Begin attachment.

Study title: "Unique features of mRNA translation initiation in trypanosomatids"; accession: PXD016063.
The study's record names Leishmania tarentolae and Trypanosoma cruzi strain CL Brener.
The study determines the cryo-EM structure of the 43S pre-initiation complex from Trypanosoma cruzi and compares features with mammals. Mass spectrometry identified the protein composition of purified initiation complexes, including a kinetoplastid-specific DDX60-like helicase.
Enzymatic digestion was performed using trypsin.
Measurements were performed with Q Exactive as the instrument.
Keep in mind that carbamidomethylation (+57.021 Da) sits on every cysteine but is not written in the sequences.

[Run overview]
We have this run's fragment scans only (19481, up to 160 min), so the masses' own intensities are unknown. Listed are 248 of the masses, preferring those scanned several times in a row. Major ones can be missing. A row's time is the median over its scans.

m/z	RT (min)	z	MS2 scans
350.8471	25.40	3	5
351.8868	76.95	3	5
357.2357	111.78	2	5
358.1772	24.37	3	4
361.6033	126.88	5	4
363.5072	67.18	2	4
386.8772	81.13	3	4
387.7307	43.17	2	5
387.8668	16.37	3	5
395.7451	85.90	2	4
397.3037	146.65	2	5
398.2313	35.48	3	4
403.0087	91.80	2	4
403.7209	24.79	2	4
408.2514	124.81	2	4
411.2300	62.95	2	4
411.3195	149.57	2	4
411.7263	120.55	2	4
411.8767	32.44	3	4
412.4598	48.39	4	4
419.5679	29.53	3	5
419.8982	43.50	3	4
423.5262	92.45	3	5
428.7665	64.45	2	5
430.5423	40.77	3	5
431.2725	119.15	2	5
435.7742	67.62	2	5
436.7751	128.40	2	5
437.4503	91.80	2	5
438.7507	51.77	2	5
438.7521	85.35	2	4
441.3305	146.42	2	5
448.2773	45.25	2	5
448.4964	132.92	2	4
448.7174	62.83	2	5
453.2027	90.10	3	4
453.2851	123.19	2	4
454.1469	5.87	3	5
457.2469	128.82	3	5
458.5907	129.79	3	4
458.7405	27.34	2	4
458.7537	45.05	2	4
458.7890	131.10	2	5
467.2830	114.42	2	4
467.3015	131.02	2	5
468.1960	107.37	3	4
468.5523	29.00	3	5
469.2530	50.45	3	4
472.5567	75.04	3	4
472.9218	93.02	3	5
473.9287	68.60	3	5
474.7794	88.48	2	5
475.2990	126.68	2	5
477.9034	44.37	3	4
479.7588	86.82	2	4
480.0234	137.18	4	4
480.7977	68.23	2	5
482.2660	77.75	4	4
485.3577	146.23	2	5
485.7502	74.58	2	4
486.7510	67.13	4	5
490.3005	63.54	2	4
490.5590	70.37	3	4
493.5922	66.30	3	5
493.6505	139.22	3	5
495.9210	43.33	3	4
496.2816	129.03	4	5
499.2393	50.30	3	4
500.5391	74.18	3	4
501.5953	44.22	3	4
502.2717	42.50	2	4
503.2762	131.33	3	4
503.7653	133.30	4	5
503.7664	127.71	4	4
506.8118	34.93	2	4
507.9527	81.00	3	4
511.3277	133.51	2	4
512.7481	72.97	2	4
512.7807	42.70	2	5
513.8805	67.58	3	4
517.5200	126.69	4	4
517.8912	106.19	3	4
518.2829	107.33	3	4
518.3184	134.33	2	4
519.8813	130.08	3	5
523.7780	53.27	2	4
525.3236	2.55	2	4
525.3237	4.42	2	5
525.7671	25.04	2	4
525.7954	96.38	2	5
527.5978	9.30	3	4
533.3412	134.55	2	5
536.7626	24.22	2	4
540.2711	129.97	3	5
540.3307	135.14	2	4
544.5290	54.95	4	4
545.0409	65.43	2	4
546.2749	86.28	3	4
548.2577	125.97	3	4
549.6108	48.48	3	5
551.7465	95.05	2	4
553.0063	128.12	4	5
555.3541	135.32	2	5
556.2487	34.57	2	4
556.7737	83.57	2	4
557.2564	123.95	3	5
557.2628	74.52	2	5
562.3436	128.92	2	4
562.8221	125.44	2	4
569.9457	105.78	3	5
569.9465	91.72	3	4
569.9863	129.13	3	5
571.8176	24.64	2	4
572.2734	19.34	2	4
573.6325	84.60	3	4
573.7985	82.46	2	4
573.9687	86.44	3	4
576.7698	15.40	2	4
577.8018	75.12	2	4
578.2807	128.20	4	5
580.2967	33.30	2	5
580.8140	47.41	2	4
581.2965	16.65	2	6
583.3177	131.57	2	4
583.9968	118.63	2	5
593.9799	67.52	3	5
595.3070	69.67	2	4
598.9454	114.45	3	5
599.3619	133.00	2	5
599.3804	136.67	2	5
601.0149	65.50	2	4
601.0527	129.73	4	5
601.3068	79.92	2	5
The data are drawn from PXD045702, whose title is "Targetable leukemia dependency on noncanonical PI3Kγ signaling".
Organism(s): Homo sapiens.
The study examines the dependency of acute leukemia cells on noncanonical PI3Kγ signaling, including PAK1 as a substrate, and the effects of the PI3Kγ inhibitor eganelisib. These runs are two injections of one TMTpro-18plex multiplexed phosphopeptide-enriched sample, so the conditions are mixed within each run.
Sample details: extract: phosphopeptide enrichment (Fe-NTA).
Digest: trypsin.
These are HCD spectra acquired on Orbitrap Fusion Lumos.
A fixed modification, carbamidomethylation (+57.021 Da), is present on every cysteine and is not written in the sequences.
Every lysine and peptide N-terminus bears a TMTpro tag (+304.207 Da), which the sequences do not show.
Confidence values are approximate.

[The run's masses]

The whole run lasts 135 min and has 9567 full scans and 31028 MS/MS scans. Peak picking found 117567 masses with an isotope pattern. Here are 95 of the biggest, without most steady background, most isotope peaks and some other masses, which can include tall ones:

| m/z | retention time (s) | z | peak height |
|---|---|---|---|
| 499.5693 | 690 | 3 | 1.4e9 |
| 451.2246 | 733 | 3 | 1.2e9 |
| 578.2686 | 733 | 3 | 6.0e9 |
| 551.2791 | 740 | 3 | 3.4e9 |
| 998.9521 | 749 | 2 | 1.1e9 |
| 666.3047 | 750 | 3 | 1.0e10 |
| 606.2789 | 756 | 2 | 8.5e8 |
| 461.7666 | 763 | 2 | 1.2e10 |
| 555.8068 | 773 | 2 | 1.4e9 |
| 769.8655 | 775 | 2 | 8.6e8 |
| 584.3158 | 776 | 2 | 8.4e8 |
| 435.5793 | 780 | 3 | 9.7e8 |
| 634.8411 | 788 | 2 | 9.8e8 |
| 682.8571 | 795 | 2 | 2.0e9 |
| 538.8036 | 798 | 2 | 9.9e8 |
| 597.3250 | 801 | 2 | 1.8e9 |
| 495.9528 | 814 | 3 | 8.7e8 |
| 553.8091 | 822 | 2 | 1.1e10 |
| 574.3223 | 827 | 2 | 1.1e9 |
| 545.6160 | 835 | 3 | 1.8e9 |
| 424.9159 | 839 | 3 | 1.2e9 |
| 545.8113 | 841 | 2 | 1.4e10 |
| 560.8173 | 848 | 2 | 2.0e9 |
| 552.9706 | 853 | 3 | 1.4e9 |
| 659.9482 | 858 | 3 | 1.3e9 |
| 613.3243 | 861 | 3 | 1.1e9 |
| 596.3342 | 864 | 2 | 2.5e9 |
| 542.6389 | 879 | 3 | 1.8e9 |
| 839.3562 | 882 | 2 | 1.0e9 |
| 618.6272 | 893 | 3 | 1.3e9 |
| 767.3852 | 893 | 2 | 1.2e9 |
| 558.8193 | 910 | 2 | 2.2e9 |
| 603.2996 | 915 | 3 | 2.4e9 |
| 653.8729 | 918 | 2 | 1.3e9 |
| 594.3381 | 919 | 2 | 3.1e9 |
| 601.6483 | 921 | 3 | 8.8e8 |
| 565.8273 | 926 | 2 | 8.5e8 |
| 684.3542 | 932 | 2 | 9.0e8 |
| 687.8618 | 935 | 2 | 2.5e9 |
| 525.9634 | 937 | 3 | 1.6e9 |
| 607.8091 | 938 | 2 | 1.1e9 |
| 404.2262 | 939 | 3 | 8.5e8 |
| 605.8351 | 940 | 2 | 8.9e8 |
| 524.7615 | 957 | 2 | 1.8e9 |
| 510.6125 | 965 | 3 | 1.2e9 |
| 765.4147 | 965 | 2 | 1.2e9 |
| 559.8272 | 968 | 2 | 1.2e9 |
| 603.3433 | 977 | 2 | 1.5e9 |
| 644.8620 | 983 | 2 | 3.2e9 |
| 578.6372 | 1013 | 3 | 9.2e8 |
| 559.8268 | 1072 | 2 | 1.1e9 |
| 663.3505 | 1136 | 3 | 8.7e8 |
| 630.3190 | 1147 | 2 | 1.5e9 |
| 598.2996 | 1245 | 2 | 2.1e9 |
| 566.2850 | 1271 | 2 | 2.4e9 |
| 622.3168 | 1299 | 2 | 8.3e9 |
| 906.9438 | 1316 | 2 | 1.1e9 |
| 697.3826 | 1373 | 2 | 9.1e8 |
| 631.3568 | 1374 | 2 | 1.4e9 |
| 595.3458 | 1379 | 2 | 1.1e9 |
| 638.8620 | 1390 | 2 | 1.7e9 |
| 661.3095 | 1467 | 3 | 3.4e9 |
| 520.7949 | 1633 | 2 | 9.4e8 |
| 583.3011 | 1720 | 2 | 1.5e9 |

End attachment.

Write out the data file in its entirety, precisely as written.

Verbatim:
Study title: "Unique features of mRNA translation initiation in trypanosomatids"; accession: PXD016063.
The study's record names Leishmania tarentolae and Trypanosoma cruzi strain CL Brener.
The study determines the cryo-EM structure of the 43S pre-initiation complex from Trypanosoma cruzi and compares features with mammals. Mass spectrometry identified the protein composition of purified initiation complexes, including a kinetoplastid-specific DDX60-like helicase.
Enzymatic digestion was performed using trypsin.
Measurements were performed with Q Exactive as the instrument.
Keep in mind that carbamidomethylation (+57.021 Da) sits on every cysteine but is not written in the sequences.

[Run overview]
We have this run's fragment scans only (19481, up to 160 min), so the masses' own intensities are unknown. Listed are 248 of the masses, preferring those scanned several times in a row. Major ones can be missing. A row's time is the median over its scans.

m/z	RT (min)	z	MS2 scans
350.8471	25.40	3	5
351.8868	76.95	3	5
357.2357	111.78	2	5
358.1772	24.37	3	4
361.6033	126.88	5	4
363.5072	67.18	2	4
386.8772	81.13	3	4
387.7307	43.17	2	5
387.8668	16.37	3	5
395.7451	85.90	2	4
397.3037	146.65	2	5
398.2313	35.48	3	4
403.0087	91.80	2	4
403.7209	24.79	2	4
408.2514	124.81	2	4
411.2300	62.95	2	4
411.3195	149.57	2	4
411.7263	120.55	2	4
411.8767	32.44	3	4
412.4598	48.39	4	4
419.5679	29.53	3	5
419.8982	43.50	3	4
423.5262	92.45	3	5
428.7665	64.45	2	5
430.5423	40.77	3	5
431.2725	119.15	2	5
435.7742	67.62	2	5
436.7751	128.40	2	5
437.4503	91.80	2	5
438.7507	51.77	2	5
438.7521	85.35	2	4
441.3305	146.42	2	5
448.2773	45.25	2	5
448.4964	132.92	2	4
448.7174	62.83	2	5
453.2027	90.10	3	4
453.2851	123.19	2	4
454.1469	5.87	3	5
457.2469	128.82	3	5
458.5907	129.79	3	4
458.7405	27.34	2	4
458.7537	45.05	2	4
458.7890	131.10	2	5
467.2830	114.42	2	4
467.3015	131.02	2	5
468.1960	107.37	3	4
468.5523	29.00	3	5
469.2530	50.45	3	4
472.5567	75.04	3	4
472.9218	93.02	3	5
473.9287	68.60	3	5
474.7794	88.48	2	5
475.2990	126.68	2	5
477.9034	44.37	3	4
479.7588	86.82	2	4
480.0234	137.18	4	4
480.7977	68.23	2	5
482.2660	77.75	4	4
485.3577	146.23	2	5
485.7502	74.58	2	4
486.7510	67.13	4	5
490.3005	63.54	2	4
490.5590	70.37	3	4
493.5922	66.30	3	5
493.6505	139.22	3	5
495.9210	43.33	3	4
496.2816	129.03	4	5
499.2393	50.30	3	4
500.5391	74.18	3	4
501.5953	44.22	3	4
502.2717	42.50	2	4
503.2762	131.33	3	4
503.7653	133.30	4	5
503.7664	127.71	4	4
506.8118	34.93	2	4
507.9527	81.00	3	4
511.3277	133.51	2	4
512.7481	72.97	2	4
512.7807	42.70	2	5
513.8805	67.58	3	4
517.5200	126.69	4	4
517.8912	106.19	3	4
518.2829	107.33	3	4
518.3184	134.33	2	4
519.8813	130.08	3	5
523.7780	53.27	2	4
525.3236	2.55	2	4
525.3237	4.42	2	5
525.7671	25.04	2	4
525.7954	96.38	2	5
527.5978	9.30	3	4
533.3412	134.55	2	5
536.7626	24.22	2	4
540.2711	129.97	3	5
540.3307	135.14	2	4
544.5290	54.95	4	4
545.0409	65.43	2	4
546.2749	86.28	3	4
548.2577	125.97	3	4
549.6108	48.48	3	5
551.7465	95.05	2	4
553.0063	128.12	4	5
555.3541	135.32	2	5
556.2487	34.57	2	4
556.7737	83.57	2	4
557.2564	123.95	3	5
557.2628	74.52	2	5
562.3436	128.92	2	4
562.8221	125.44	2	4
569.9457	105.78	3	5
569.9465	91.72	3	4
569.9863	129.13	3	5
571.8176	24.64	2	4
572.2734	19.34	2	4
573.6325	84.60	3	4
573.7985	82.46	2	4
573.9687	86.44	3	4
576.7698	15.40	2	4
577.8018	75.12	2	4
578.2807	128.20	4	5
580.2967	33.30	2	5
580.8140	47.41	2	4
581.2965	16.65	2	6
583.3177	131.57	2	4
583.9968	118.63	2	5
593.9799	67.52	3	5
595.3070	69.67	2	4
598.9454	114.45	3	5
599.3619	133.00	2	5
599.3804	136.67	2	5
601.0149	65.50	2	4
601.0527	129.73	4	5
601.3068	79.92	2	5
The data are drawn from PXD045702, whose title is "Targetable leukemia dependency on noncanonical PI3Kγ signaling".
Organism(s): Homo sapiens.
The study examines the dependency of acute leukemia cells on noncanonical PI3Kγ signaling, including PAK1 as a substrate, and the effects of the PI3Kγ inhibitor eganelisib. These runs are two injections of one TMTpro-18plex multiplexed phosphopeptide-enriched sample, so the conditions are mixed within each run.
Sample details: extract: phosphopeptide enrichment (Fe-NTA).
Digest: trypsin.
These are HCD spectra acquired on Orbitrap Fusion Lumos.
A fixed modification, carbamidomethylation (+57.021 Da), is present on every cysteine and is not written in the sequences.
Every lysine and peptide N-terminus bears a TMTpro tag (+304.207 Da), which the sequences do not show.
Confidence values are approximate.

[The run's masses]

The whole run lasts 135 min and has 9567 full scans and 31028 MS/MS scans. Peak picking found 117567 masses with an isotope pattern. Here are 95 of the biggest, without most steady background, most isotope peaks and some other masses, which can include tall ones:

| m/z | retention time (s) | z | peak height |
|---|---|---|---|
| 499.5693 | 690 | 3 | 1.4e9 |
| 451.2246 | 733 | 3 | 1.2e9 |
| 578.2686 | 733 | 3 | 6.0e9 |
| 551.2791 | 740 | 3 | 3.4e9 |
| 998.9521 | 749 | 2 | 1.1e9 |
| 666.3047 | 750 | 3 | 1.0e10 |
| 606.2789 | 756 | 2 | 8.5e8 |
| 461.7666 | 763 | 2 | 1.2e10 |
| 555.8068 | 773 | 2 | 1.4e9 |
| 769.8655 | 775 | 2 | 8.6e8 |
| 584.3158 | 776 | 2 | 8.4e8 |
| 435.5793 | 780 | 3 | 9.7e8 |
| 634.8411 | 788 | 2 | 9.8e8 |
| 682.8571 | 795 | 2 | 2.0e9 |
| 538.8036 | 798 | 2 | 9.9e8 |
| 597.3250 | 801 | 2 | 1.8e9 |
| 495.9528 | 814 | 3 | 8.7e8 |
| 553.8091 | 822 | 2 | 1.1e10 |
| 574.3223 | 827 | 2 | 1.1e9 |
| 545.6160 | 835 | 3 | 1.8e9 |
| 424.9159 | 839 | 3 | 1.2e9 |
| 545.8113 | 841 | 2 | 1.4e10 |
| 560.8173 | 848 | 2 | 2.0e9 |
| 552.9706 | 853 | 3 | 1.4e9 |
| 659.9482 | 858 | 3 | 1.3e9 |
| 613.3243 | 861 | 3 | 1.1e9 |
| 596.3342 | 864 | 2 | 2.5e9 |
| 542.6389 | 879 | 3 | 1.8e9 |
| 839.3562 | 882 | 2 | 1.0e9 |
| 618.6272 | 893 | 3 | 1.3e9 |
| 767.3852 | 893 | 2 | 1.2e9 |
| 558.8193 | 910 | 2 | 2.2e9 |
| 603.2996 | 915 | 3 | 2.4e9 |
| 653.8729 | 918 | 2 | 1.3e9 |
| 594.3381 | 919 | 2 | 3.1e9 |
| 601.6483 | 921 | 3 | 8.8e8 |
| 565.8273 | 926 | 2 | 8.5e8 |
| 684.3542 | 932 | 2 | 9.0e8 |
| 687.8618 | 935 | 2 | 2.5e9 |
| 525.9634 | 937 | 3 | 1.6e9 |
| 607.8091 | 938 | 2 | 1.1e9 |
| 404.2262 | 939 | 3 | 8.5e8 |
| 605.8351 | 940 | 2 | 8.9e8 |
| 524.7615 | 957 | 2 | 1.8e9 |
| 510.6125 | 965 | 3 | 1.2e9 |
| 765.4147 | 965 | 2 | 1.2e9 |
| 559.8272 | 968 | 2 | 1.2e9 |
| 603.3433 | 977 | 2 | 1.5e9 |
| 644.8620 | 983 | 2 | 3.2e9 |
| 578.6372 | 1013 | 3 | 9.2e8 |
| 559.8268 | 1072 | 2 | 1.1e9 |
| 663.3505 | 1136 | 3 | 8.7e8 |
| 630.3190 | 1147 | 2 | 1.5e9 |
| 598.2996 | 1245 | 2 | 2.1e9 |
| 566.2850 | 1271 | 2 | 2.4e9 |
| 622.3168 | 1299 | 2 | 8.3e9 |
| 906.9438 | 1316 | 2 | 1.1e9 |
| 697.3826 | 1373 | 2 | 9.1e8 |
| 631.3568 | 1374 | 2 | 1.4e9 |
| 595.3458 | 1379 | 2 | 1.1e9 |
| 638.8620 | 1390 | 2 | 1.7e9 |
| 661.3095 | 1467 | 3 | 3.4e9 |
| 520.7949 | 1633 | 2 | 9.4e8 |
| 583.3011 | 1720 | 2 | 1.5e9 |